Since its very beginnings, Apogee Electronics has been on the leading edge of pro audio. More recently, the company has become a premier supplier of outboard converters for discriminating users.
Apogee has included preamps in stereo A/D converter boxes for at least a decade, but with Trak2 — its latest offering — Apogee has delivered a world-class stereo preamp paired with an equally amazing 24-bit/96kHz ADC. Retailing at $3,995, Trak2 also includes a host of signal processing functions: Soft Limit™ overload protection, Soft Saturate™ analog tape compression effect, the Apogee low-jitter master clock, and Apogee’s industry-standard UV22HR™ bit reduction for retaining the punch of 24-bit signals when storing audio at 20 or 16 bits. Going a step further, Trak2 offers more I/O and routing options than some digital consoles on the market.
The front panel has a backlit LED menu display, simple cursor key/datawheel entry, LED status indicators, two ¼-inch/XLR Neutrik Combo aux inputs (line- or instrument level) that doubles as a hi-Z stereo direct box, a headphone output and 22-segment LED meters.
On the rear panel are two XLR mic “send” jacks that route the analog output from the preamp to external devices such as a tube limiter. Two XLR line inputs can either receive outputs from a console or act as returns from the preamp sends above. Also standard are wordclock/video sync I/O and a com port with a breakout cable for serial communications, and MIDI In/Out/Thru for remote control via a free Trak2 Remote Control application for Mac computers running OMS. In addition to the onboard AES-S/PDIF output, two Apogee Multimedia Bus (AMBus) slots accommodate a variety of cards for directly interfacing with Digidesign Pro Tools, Alesis ADAT, Tascam TDIF, SDIF-II, SSL HiWay and others. Another option is a 2- or 8-channel D/A card expansion slot, providing high-quality D/A conversion for mixing/monitoring from any source connected to the AMBus slot. Connectivity is not an issue here.
This is no ordinary preamp, and using the Trak2 requires a brief adjustment time. However, despite its menu-driven operation, navigating through the function pages is a straightforward process that can be mastered in minutes. Four cursor keys and a push-to-click datawheel take the user through various setup and operation menus. Navigation is easy, although some moves require a lot of button pushes. With this in mind, Apogee provides two Quick Keys for jumping to frequently used screens, and there are some hidden shortcuts (various presses of multiple cursor keys) that speed things along — assuming you can remember the shortcut. Fortunately, once you’ve set preamp parameters (gain/pad, phantom in/out, polarity reverse, HP filter, desired routing, DSP options, etc.), operation is mostly set-and-forget, and users can store frequently used settings in memory.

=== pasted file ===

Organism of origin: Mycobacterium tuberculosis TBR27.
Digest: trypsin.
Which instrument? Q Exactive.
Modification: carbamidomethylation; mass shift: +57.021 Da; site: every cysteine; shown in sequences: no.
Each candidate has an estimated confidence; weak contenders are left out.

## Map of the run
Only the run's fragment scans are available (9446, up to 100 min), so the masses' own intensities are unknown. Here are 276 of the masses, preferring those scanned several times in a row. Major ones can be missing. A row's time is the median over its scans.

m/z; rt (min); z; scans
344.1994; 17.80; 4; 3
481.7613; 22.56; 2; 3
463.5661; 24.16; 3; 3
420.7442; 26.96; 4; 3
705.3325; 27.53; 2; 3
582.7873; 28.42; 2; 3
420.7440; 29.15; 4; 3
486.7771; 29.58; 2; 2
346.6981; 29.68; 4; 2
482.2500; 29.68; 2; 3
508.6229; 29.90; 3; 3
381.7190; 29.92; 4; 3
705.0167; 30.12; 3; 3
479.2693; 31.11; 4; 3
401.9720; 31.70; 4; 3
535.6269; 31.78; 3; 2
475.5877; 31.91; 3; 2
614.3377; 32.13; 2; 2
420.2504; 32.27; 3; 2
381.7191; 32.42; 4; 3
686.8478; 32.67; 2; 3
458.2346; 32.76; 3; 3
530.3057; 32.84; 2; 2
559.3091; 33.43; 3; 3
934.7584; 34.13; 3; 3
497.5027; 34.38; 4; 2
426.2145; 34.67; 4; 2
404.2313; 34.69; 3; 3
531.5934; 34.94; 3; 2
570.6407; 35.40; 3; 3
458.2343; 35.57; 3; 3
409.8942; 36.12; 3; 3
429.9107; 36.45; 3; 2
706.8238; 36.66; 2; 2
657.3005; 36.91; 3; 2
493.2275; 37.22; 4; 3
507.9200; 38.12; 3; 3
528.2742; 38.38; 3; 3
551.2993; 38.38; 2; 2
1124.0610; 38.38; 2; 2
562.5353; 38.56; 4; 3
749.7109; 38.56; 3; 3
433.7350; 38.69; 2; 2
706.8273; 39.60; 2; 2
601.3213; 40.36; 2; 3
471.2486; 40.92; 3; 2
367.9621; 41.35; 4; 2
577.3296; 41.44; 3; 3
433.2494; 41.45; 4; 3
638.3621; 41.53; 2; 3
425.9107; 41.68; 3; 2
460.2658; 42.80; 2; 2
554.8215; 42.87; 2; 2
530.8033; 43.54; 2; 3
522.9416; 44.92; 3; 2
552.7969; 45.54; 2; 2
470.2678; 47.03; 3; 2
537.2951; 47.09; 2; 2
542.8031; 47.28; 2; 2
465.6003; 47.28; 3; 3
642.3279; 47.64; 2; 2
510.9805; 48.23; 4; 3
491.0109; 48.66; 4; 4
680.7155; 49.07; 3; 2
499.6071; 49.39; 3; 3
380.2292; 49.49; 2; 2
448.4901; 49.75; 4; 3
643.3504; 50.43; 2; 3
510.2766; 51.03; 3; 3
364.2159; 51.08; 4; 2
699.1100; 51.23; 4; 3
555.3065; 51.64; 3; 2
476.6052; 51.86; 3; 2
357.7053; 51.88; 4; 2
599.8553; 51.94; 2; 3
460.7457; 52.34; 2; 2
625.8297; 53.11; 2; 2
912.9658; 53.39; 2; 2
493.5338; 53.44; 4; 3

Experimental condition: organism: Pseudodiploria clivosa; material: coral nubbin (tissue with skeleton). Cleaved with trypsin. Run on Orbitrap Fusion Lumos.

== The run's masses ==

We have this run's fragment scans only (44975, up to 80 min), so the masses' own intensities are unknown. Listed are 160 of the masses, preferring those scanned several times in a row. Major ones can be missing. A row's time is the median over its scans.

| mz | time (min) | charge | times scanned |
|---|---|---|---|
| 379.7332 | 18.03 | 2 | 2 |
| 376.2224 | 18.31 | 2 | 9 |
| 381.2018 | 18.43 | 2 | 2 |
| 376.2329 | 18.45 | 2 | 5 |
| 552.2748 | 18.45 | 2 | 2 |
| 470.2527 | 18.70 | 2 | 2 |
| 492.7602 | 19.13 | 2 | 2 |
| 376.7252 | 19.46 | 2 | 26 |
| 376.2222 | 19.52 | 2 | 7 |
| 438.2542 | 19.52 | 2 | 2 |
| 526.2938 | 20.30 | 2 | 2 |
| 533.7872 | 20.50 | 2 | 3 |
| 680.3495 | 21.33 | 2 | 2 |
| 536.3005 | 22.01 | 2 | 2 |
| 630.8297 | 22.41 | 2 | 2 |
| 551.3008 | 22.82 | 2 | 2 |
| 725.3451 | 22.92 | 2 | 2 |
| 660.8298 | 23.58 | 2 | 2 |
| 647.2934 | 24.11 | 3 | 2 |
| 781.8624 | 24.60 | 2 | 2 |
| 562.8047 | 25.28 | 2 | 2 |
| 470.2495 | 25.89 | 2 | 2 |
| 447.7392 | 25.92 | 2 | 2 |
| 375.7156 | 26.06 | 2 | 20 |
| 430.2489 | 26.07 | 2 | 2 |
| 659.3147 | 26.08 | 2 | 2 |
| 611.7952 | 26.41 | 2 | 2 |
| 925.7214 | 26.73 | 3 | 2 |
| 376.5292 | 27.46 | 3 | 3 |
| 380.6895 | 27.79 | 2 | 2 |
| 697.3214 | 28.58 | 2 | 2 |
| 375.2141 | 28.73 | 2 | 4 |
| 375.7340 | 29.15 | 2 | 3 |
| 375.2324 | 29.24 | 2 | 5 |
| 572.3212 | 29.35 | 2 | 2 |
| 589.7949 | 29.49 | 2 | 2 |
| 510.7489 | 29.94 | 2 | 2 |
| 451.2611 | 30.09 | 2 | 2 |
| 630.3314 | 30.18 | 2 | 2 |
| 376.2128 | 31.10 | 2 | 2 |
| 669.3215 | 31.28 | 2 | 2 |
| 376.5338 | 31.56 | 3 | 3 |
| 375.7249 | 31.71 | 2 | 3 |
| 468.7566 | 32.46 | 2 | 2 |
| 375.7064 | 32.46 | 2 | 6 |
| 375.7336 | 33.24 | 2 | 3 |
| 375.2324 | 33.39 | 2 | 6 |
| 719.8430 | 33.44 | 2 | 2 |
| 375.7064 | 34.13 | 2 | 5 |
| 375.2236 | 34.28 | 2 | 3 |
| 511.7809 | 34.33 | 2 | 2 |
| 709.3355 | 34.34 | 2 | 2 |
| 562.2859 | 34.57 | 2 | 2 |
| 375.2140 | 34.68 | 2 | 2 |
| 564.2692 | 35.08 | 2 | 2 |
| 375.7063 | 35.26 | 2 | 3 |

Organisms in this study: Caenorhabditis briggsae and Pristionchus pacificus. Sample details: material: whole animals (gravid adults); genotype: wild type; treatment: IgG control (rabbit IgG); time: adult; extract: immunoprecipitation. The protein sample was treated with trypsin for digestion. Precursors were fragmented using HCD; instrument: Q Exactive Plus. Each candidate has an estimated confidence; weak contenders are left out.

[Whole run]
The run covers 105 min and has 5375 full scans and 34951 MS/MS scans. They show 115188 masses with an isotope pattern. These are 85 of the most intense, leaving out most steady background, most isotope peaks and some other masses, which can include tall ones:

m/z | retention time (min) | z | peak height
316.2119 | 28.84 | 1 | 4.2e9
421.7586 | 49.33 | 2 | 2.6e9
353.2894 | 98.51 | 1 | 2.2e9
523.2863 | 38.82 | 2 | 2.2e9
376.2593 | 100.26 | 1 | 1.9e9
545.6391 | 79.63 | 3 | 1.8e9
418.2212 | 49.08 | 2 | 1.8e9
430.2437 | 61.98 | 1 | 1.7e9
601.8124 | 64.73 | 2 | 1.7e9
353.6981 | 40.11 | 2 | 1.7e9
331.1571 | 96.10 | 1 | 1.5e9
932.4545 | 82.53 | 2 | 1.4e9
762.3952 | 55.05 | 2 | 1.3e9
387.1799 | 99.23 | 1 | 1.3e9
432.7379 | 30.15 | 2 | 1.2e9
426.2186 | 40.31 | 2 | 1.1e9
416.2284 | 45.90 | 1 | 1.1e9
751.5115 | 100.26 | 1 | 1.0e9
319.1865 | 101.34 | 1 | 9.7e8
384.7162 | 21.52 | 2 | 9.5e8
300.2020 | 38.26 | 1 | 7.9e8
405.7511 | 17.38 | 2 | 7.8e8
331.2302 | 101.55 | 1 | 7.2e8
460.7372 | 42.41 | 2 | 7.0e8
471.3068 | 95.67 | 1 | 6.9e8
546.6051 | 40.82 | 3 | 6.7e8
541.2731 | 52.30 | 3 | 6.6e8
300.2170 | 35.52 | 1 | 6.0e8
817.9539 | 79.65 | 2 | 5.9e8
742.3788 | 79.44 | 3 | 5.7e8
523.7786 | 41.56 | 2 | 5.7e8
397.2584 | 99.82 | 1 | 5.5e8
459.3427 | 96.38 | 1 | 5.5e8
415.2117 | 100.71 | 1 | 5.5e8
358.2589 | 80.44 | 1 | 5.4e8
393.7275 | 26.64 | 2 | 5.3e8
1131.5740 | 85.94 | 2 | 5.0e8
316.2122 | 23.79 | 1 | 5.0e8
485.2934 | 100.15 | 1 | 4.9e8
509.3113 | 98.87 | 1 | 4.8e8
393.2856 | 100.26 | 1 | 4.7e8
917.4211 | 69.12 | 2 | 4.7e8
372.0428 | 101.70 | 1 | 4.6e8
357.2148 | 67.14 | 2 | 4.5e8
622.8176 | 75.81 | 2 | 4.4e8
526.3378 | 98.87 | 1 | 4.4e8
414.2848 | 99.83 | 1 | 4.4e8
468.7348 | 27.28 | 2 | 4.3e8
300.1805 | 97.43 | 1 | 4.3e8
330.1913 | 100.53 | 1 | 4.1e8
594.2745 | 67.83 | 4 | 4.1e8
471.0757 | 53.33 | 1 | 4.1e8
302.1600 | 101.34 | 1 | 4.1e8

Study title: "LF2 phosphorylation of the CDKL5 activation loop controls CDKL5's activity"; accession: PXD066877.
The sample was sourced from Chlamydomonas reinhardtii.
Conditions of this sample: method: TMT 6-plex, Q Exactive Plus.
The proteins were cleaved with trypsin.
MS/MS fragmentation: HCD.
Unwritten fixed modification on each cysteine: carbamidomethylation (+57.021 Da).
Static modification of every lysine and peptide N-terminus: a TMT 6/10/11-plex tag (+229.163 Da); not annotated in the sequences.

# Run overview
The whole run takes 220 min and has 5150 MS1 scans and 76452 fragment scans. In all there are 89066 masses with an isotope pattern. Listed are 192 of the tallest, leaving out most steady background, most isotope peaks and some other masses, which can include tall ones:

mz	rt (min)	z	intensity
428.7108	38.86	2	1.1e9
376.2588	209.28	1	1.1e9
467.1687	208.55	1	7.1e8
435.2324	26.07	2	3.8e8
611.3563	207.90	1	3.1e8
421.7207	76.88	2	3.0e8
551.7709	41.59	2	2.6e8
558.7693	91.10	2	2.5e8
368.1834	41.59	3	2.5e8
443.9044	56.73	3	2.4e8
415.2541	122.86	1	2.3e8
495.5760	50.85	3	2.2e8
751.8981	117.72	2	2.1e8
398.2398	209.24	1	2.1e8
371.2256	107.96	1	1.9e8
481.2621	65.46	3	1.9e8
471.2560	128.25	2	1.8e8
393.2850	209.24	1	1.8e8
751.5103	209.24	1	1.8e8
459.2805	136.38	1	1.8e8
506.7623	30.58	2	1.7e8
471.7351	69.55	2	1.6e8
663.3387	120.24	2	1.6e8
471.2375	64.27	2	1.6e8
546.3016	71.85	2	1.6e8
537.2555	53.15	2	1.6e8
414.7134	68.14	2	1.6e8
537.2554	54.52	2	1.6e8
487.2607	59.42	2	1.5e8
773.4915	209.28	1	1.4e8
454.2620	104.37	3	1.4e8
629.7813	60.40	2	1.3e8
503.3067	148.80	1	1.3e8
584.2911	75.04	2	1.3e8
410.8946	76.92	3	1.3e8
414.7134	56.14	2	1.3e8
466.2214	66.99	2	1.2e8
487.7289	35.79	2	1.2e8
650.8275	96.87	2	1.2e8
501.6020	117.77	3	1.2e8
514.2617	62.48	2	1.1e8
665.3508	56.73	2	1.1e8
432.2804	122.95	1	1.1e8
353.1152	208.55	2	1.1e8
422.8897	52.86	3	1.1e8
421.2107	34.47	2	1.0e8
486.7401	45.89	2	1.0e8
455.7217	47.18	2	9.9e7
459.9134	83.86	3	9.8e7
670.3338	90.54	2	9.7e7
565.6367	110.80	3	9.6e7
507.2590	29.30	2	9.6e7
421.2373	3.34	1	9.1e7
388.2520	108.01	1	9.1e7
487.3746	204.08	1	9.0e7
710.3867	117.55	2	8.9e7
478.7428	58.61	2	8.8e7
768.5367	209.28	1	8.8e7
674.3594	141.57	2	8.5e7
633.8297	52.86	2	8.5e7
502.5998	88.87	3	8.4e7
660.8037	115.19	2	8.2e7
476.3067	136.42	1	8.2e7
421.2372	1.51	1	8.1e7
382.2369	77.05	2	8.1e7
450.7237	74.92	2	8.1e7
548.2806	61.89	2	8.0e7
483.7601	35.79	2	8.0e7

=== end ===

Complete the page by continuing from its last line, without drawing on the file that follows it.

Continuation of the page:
The built-in, high-output headphone amp is useful, and will especially be appreciated in location recording situations where you need to make sure everything’s flowing properly. Unfortunately, the only way to get to its volume is via the headphone menu, so rapid changes aren’t its forté, but on the plus side, pushing both Quick Keys takes you right to the headphone menu.
Over a period of months, on all sorts of sessions, Trak2’s versatility and impeccable audio performance impressed me. The preamps are clean and transparent, with tons of headroom and a 90dB gain range that was an ideal match for my low-output Royer ribbon mics. The preamp’s response is uncolored, but if you want a little more personality, the Soft Saturate analog tape emulation adds smooth, warm compression without being overbearing. I really liked the Soft Saturate for laying bass guitar tracks to disk using the auto-input-sensing, front panel DI inputs. The Soft Limit feature does a great job of removing the worry from digital overloads, particularly when tracking unpredictable sources (like all the bands I work with), but it’s just amazing when creating huge, in-your-face pop or rock mixes.
Clearly, Trak2 is no lightweight — especially in terms of its 14-inch depth and massive heft. Even after extended periods, the unit runs fairly cool, thanks to massive heat sinks and a small internal fan, which is barely discernible in the quietest of control rooms. The meters are fast-acting and switchable to various ballistics, scales and peak hold options. They can also be selected to operate as phase meters, which is a great resource for tracking stereo sources or mixing. Nice!
Apogee is best known for its digital converters, and Trak2 does not disappoint. The 24-bit A/D (117dB dynamic range) converter can run at 44.1, 48, 88.2 and 96 kHz, while its noise floor is absolutely nonexistent. This, combined with its versatile routing to any of its digital outs, award-winning UV22HR processing, low-jitter clocking and high-performance preamp, makes this a studio powerhouse for the small or large facility.
Apogee Electronics, 3145 Donald Douglas Loop South, Santa Monica, CA 90405; 310/915-1000, fax 310/391-6262; www.apogeedigital.com.
SPEC SHEET: APOGEE TRAK2
-90 to +90 dB
0.5/1/2/3/4 dB (user defined)
+48VDC, auto sensing
-20dB pad, phase 40/90Hz HPF
balanced/unbalanced, +28dBu gain adjust
balanced/unbalanced, +4 dBu or -10 dBV
Built-in AES-S/PDIF out with two AMBus slots supporting multiple formats, including Pro Tools, ADAT, TDIF, SDIF-II, etc.
24-bit, with 16/20-bit support via UV22HR
2- or 8-channel 24-bit/96kHz
44.1 to 96 kHz
44.1 to 96 kHz
Apogee Ultra-Low Jitter circuit
optional sync to NTSC, PAL and B&W video
MIDI In/Out/Thru and RS-232 serial
Soft Limit, Soft Saturate, DC removal from digital inputs
19×1.75×14 inches (W×H×D)